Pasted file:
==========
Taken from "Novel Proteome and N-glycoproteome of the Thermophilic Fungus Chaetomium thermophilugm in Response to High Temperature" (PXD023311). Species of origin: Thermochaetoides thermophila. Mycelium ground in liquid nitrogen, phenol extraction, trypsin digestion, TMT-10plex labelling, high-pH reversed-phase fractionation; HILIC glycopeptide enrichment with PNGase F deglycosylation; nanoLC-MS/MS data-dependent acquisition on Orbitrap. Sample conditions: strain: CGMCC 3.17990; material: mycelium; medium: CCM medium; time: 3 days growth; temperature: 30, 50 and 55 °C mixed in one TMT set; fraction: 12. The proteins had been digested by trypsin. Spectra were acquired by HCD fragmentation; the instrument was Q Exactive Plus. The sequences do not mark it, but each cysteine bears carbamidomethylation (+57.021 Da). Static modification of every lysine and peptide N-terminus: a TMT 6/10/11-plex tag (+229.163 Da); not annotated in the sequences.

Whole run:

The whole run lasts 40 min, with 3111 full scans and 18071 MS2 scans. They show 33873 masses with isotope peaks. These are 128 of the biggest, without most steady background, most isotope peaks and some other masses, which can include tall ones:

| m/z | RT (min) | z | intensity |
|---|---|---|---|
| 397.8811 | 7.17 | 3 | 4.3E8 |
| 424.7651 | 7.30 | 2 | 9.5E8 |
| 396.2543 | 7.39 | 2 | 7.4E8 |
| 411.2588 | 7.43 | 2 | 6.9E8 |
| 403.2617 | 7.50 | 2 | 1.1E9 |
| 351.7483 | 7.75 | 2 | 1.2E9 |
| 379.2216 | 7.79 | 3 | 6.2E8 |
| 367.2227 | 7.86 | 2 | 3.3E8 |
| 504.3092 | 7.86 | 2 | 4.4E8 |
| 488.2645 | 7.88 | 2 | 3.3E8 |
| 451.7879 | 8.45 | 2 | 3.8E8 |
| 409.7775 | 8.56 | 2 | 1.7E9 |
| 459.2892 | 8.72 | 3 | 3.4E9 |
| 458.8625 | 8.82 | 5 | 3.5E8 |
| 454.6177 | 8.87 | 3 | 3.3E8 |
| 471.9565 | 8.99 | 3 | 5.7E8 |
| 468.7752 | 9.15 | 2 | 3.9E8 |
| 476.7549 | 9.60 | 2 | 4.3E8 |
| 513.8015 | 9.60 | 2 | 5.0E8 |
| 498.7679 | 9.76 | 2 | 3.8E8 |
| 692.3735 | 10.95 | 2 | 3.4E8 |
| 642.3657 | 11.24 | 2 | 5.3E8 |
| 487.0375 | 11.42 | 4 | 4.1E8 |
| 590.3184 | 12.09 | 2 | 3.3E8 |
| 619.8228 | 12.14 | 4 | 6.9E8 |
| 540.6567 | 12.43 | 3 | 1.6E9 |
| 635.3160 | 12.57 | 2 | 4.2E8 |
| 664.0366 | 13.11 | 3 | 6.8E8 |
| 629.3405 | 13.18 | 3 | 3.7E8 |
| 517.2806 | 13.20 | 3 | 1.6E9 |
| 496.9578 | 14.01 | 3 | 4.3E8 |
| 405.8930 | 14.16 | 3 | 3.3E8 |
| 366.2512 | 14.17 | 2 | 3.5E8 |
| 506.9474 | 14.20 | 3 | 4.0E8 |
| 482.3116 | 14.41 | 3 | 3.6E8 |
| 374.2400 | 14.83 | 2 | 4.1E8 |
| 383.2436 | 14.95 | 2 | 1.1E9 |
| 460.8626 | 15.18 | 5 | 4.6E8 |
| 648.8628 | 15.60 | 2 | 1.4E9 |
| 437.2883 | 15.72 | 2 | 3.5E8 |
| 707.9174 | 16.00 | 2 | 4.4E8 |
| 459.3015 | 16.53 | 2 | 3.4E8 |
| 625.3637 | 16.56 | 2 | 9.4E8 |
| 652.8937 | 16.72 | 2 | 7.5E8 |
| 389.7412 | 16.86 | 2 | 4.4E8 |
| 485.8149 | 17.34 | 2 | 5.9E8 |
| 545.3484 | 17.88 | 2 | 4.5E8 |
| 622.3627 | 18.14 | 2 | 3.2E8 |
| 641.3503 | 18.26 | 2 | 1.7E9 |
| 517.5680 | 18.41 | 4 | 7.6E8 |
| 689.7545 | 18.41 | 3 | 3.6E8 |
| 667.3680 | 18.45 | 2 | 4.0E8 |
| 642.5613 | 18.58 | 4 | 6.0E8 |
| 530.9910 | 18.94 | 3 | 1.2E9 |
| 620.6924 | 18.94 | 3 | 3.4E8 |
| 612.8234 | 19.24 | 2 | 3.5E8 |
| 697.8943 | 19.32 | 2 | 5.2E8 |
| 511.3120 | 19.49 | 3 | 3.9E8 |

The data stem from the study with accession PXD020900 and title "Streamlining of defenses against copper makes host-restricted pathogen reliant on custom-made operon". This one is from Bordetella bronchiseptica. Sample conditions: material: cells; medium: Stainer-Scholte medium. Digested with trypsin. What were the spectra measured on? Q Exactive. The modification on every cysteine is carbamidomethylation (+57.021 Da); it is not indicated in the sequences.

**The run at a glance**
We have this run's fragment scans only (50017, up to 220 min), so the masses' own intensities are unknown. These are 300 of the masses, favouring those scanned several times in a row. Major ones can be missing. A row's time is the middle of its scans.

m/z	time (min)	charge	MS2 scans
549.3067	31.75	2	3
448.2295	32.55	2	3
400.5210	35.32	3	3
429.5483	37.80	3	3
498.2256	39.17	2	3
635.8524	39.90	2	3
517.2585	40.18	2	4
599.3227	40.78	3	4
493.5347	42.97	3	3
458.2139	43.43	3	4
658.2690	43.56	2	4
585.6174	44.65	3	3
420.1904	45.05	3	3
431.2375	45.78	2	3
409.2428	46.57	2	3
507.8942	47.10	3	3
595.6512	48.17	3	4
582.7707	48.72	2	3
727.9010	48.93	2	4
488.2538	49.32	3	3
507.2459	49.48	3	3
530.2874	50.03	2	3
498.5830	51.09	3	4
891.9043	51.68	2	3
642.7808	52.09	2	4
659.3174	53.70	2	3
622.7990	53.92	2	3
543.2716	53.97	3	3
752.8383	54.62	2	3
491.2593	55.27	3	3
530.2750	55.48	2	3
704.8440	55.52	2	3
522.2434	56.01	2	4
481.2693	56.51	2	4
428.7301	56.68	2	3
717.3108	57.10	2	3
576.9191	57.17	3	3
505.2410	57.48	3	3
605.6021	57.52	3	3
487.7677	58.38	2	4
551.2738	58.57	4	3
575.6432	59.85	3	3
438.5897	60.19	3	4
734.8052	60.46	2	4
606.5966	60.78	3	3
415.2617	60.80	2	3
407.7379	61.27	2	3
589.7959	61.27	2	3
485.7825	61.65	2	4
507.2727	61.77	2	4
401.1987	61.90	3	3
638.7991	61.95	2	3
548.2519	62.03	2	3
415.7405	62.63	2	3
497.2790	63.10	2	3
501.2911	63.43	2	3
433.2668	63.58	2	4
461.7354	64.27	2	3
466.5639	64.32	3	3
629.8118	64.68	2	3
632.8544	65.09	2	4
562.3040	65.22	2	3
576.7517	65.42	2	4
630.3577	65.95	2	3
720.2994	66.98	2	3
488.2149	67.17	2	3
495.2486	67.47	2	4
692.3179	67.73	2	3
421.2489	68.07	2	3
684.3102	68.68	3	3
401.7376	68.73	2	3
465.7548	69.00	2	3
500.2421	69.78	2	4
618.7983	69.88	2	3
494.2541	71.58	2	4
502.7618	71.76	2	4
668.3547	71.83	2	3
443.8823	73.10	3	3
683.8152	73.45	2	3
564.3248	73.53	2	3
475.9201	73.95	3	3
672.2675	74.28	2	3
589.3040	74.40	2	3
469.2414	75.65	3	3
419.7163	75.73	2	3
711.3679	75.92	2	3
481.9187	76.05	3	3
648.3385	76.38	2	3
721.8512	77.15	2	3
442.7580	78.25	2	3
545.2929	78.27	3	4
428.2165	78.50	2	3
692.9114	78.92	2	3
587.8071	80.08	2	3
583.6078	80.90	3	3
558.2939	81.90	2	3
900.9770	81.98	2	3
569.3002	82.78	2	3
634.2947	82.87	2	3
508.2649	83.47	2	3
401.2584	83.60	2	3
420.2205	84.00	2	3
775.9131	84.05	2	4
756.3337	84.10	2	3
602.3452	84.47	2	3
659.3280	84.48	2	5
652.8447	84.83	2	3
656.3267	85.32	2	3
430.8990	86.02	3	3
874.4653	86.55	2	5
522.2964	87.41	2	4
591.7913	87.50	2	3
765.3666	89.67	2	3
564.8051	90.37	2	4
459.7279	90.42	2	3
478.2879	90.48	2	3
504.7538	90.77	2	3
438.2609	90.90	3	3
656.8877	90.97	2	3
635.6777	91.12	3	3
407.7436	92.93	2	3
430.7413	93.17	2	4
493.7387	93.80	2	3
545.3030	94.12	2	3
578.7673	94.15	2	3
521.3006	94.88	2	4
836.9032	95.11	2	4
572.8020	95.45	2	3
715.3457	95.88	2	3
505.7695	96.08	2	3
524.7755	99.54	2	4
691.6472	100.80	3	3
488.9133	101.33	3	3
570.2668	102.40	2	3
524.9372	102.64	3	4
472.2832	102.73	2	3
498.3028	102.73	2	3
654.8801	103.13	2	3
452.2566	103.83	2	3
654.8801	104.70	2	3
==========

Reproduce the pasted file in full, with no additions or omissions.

Taken from "Novel Proteome and N-glycoproteome of the Thermophilic Fungus Chaetomium thermophilugm in Response to High Temperature" (PXD023311). Species of origin: Thermochaetoides thermophila. Mycelium ground in liquid nitrogen, phenol extraction, trypsin digestion, TMT-10plex labelling, high-pH reversed-phase fractionation; HILIC glycopeptide enrichment with PNGase F deglycosylation; nanoLC-MS/MS data-dependent acquisition on Orbitrap. Sample conditions: strain: CGMCC 3.17990; material: mycelium; medium: CCM medium; time: 3 days growth; temperature: 30, 50 and 55 °C mixed in one TMT set; fraction: 12. The proteins had been digested by trypsin. Spectra were acquired by HCD fragmentation; the instrument was Q Exactive Plus. The sequences do not mark it, but each cysteine bears carbamidomethylation (+57.021 Da). Static modification of every lysine and peptide N-terminus: a TMT 6/10/11-plex tag (+229.163 Da); not annotated in the sequences.

Whole run:

The whole run lasts 40 min, with 3111 full scans and 18071 MS2 scans. They show 33873 masses with isotope peaks. These are 128 of the biggest, without most steady background, most isotope peaks and some other masses, which can include tall ones:

| m/z | RT (min) | z | intensity |
|---|---|---|---|
| 397.8811 | 7.17 | 3 | 4.3E8 |
| 424.7651 | 7.30 | 2 | 9.5E8 |
| 396.2543 | 7.39 | 2 | 7.4E8 |
| 411.2588 | 7.43 | 2 | 6.9E8 |
| 403.2617 | 7.50 | 2 | 1.1E9 |
| 351.7483 | 7.75 | 2 | 1.2E9 |
| 379.2216 | 7.79 | 3 | 6.2E8 |
| 367.2227 | 7.86 | 2 | 3.3E8 |
| 504.3092 | 7.86 | 2 | 4.4E8 |
| 488.2645 | 7.88 | 2 | 3.3E8 |
| 451.7879 | 8.45 | 2 | 3.8E8 |
| 409.7775 | 8.56 | 2 | 1.7E9 |
| 459.2892 | 8.72 | 3 | 3.4E9 |
| 458.8625 | 8.82 | 5 | 3.5E8 |
| 454.6177 | 8.87 | 3 | 3.3E8 |
| 471.9565 | 8.99 | 3 | 5.7E8 |
| 468.7752 | 9.15 | 2 | 3.9E8 |
| 476.7549 | 9.60 | 2 | 4.3E8 |
| 513.8015 | 9.60 | 2 | 5.0E8 |
| 498.7679 | 9.76 | 2 | 3.8E8 |
| 692.3735 | 10.95 | 2 | 3.4E8 |
| 642.3657 | 11.24 | 2 | 5.3E8 |
| 487.0375 | 11.42 | 4 | 4.1E8 |
| 590.3184 | 12.09 | 2 | 3.3E8 |
| 619.8228 | 12.14 | 4 | 6.9E8 |
| 540.6567 | 12.43 | 3 | 1.6E9 |
| 635.3160 | 12.57 | 2 | 4.2E8 |
| 664.0366 | 13.11 | 3 | 6.8E8 |
| 629.3405 | 13.18 | 3 | 3.7E8 |
| 517.2806 | 13.20 | 3 | 1.6E9 |
| 496.9578 | 14.01 | 3 | 4.3E8 |
| 405.8930 | 14.16 | 3 | 3.3E8 |
| 366.2512 | 14.17 | 2 | 3.5E8 |
| 506.9474 | 14.20 | 3 | 4.0E8 |
| 482.3116 | 14.41 | 3 | 3.6E8 |
| 374.2400 | 14.83 | 2 | 4.1E8 |
| 383.2436 | 14.95 | 2 | 1.1E9 |
| 460.8626 | 15.18 | 5 | 4.6E8 |
| 648.8628 | 15.60 | 2 | 1.4E9 |
| 437.2883 | 15.72 | 2 | 3.5E8 |
| 707.9174 | 16.00 | 2 | 4.4E8 |
| 459.3015 | 16.53 | 2 | 3.4E8 |
| 625.3637 | 16.56 | 2 | 9.4E8 |
| 652.8937 | 16.72 | 2 | 7.5E8 |
| 389.7412 | 16.86 | 2 | 4.4E8 |
| 485.8149 | 17.34 | 2 | 5.9E8 |
| 545.3484 | 17.88 | 2 | 4.5E8 |
| 622.3627 | 18.14 | 2 | 3.2E8 |
| 641.3503 | 18.26 | 2 | 1.7E9 |
| 517.5680 | 18.41 | 4 | 7.6E8 |
| 689.7545 | 18.41 | 3 | 3.6E8 |
| 667.3680 | 18.45 | 2 | 4.0E8 |
| 642.5613 | 18.58 | 4 | 6.0E8 |
| 530.9910 | 18.94 | 3 | 1.2E9 |
| 620.6924 | 18.94 | 3 | 3.4E8 |
| 612.8234 | 19.24 | 2 | 3.5E8 |
| 697.8943 | 19.32 | 2 | 5.2E8 |
| 511.3120 | 19.49 | 3 | 3.9E8 |

The data stem from the study with accession PXD020900 and title "Streamlining of defenses against copper makes host-restricted pathogen reliant on custom-made operon". This one is from Bordetella bronchiseptica. Sample conditions: material: cells; medium: Stainer-Scholte medium. Digested with trypsin. What were the spectra measured on? Q Exactive. The modification on every cysteine is carbamidomethylation (+57.021 Da); it is not indicated in the sequences.

**The run at a glance**
We have this run's fragment scans only (50017, up to 220 min), so the masses' own intensities are unknown. These are 300 of the masses, favouring those scanned several times in a row. Major ones can be missing. A row's time is the middle of its scans.

m/z	time (min)	charge	MS2 scans
549.3067	31.75	2	3
448.2295	32.55	2	3
400.5210	35.32	3	3
429.5483	37.80	3	3
498.2256	39.17	2	3
635.8524	39.90	2	3
517.2585	40.18	2	4
599.3227	40.78	3	4
493.5347	42.97	3	3
458.2139	43.43	3	4
658.2690	43.56	2	4
585.6174	44.65	3	3
420.1904	45.05	3	3
431.2375	45.78	2	3
409.2428	46.57	2	3
507.8942	47.10	3	3
595.6512	48.17	3	4
582.7707	48.72	2	3
727.9010	48.93	2	4
488.2538	49.32	3	3
507.2459	49.48	3	3
530.2874	50.03	2	3
498.5830	51.09	3	4
891.9043	51.68	2	3
642.7808	52.09	2	4
659.3174	53.70	2	3
622.7990	53.92	2	3
543.2716	53.97	3	3
752.8383	54.62	2	3
491.2593	55.27	3	3
530.2750	55.48	2	3
704.8440	55.52	2	3
522.2434	56.01	2	4
481.2693	56.51	2	4
428.7301	56.68	2	3
717.3108	57.10	2	3
576.9191	57.17	3	3
505.2410	57.48	3	3
605.6021	57.52	3	3
487.7677	58.38	2	4
551.2738	58.57	4	3
575.6432	59.85	3	3
438.5897	60.19	3	4
734.8052	60.46	2	4
606.5966	60.78	3	3
415.2617	60.80	2	3
407.7379	61.27	2	3
589.7959	61.27	2	3
485.7825	61.65	2	4
507.2727	61.77	2	4
401.1987	61.90	3	3
638.7991	61.95	2	3
548.2519	62.03	2	3
415.7405	62.63	2	3
497.2790	63.10	2	3
501.2911	63.43	2	3
433.2668	63.58	2	4
461.7354	64.27	2	3
466.5639	64.32	3	3
629.8118	64.68	2	3
632.8544	65.09	2	4
562.3040	65.22	2	3
576.7517	65.42	2	4
630.3577	65.95	2	3
720.2994	66.98	2	3
488.2149	67.17	2	3
495.2486	67.47	2	4
692.3179	67.73	2	3
421.2489	68.07	2	3
684.3102	68.68	3	3
401.7376	68.73	2	3
465.7548	69.00	2	3
500.2421	69.78	2	4
618.7983	69.88	2	3
494.2541	71.58	2	4
502.7618	71.76	2	4
668.3547	71.83	2	3
443.8823	73.10	3	3
683.8152	73.45	2	3
564.3248	73.53	2	3
475.9201	73.95	3	3
672.2675	74.28	2	3
589.3040	74.40	2	3
469.2414	75.65	3	3
419.7163	75.73	2	3
711.3679	75.92	2	3
481.9187	76.05	3	3
648.3385	76.38	2	3
721.8512	77.15	2	3
442.7580	78.25	2	3
545.2929	78.27	3	4
428.2165	78.50	2	3
692.9114	78.92	2	3
587.8071	80.08	2	3
583.6078	80.90	3	3
558.2939	81.90	2	3
900.9770	81.98	2	3
569.3002	82.78	2	3
634.2947	82.87	2	3
508.2649	83.47	2	3
401.2584	83.60	2	3
420.2205	84.00	2	3
775.9131	84.05	2	4
756.3337	84.10	2	3
602.3452	84.47	2	3
659.3280	84.48	2	5
652.8447	84.83	2	3
656.3267	85.32	2	3
430.8990	86.02	3	3
874.4653	86.55	2	5
522.2964	87.41	2	4
591.7913	87.50	2	3
765.3666	89.67	2	3
564.8051	90.37	2	4
459.7279	90.42	2	3
478.2879	90.48	2	3
504.7538	90.77	2	3
438.2609	90.90	3	3
656.8877	90.97	2	3
635.6777	91.12	3	3
407.7436	92.93	2	3
430.7413	93.17	2	4
493.7387	93.80	2	3
545.3030	94.12	2	3
578.7673	94.15	2	3
521.3006	94.88	2	4
836.9032	95.11	2	4
572.8020	95.45	2	3
715.3457	95.88	2	3
505.7695	96.08	2	3
524.7755	99.54	2	4
691.6472	100.80	3	3
488.9133	101.33	3	3
570.2668	102.40	2	3
524.9372	102.64	3	4
472.2832	102.73	2	3
498.3028	102.73	2	3
654.8801	103.13	2	3
452.2566	103.83	2	3
654.8801	104.70	2	3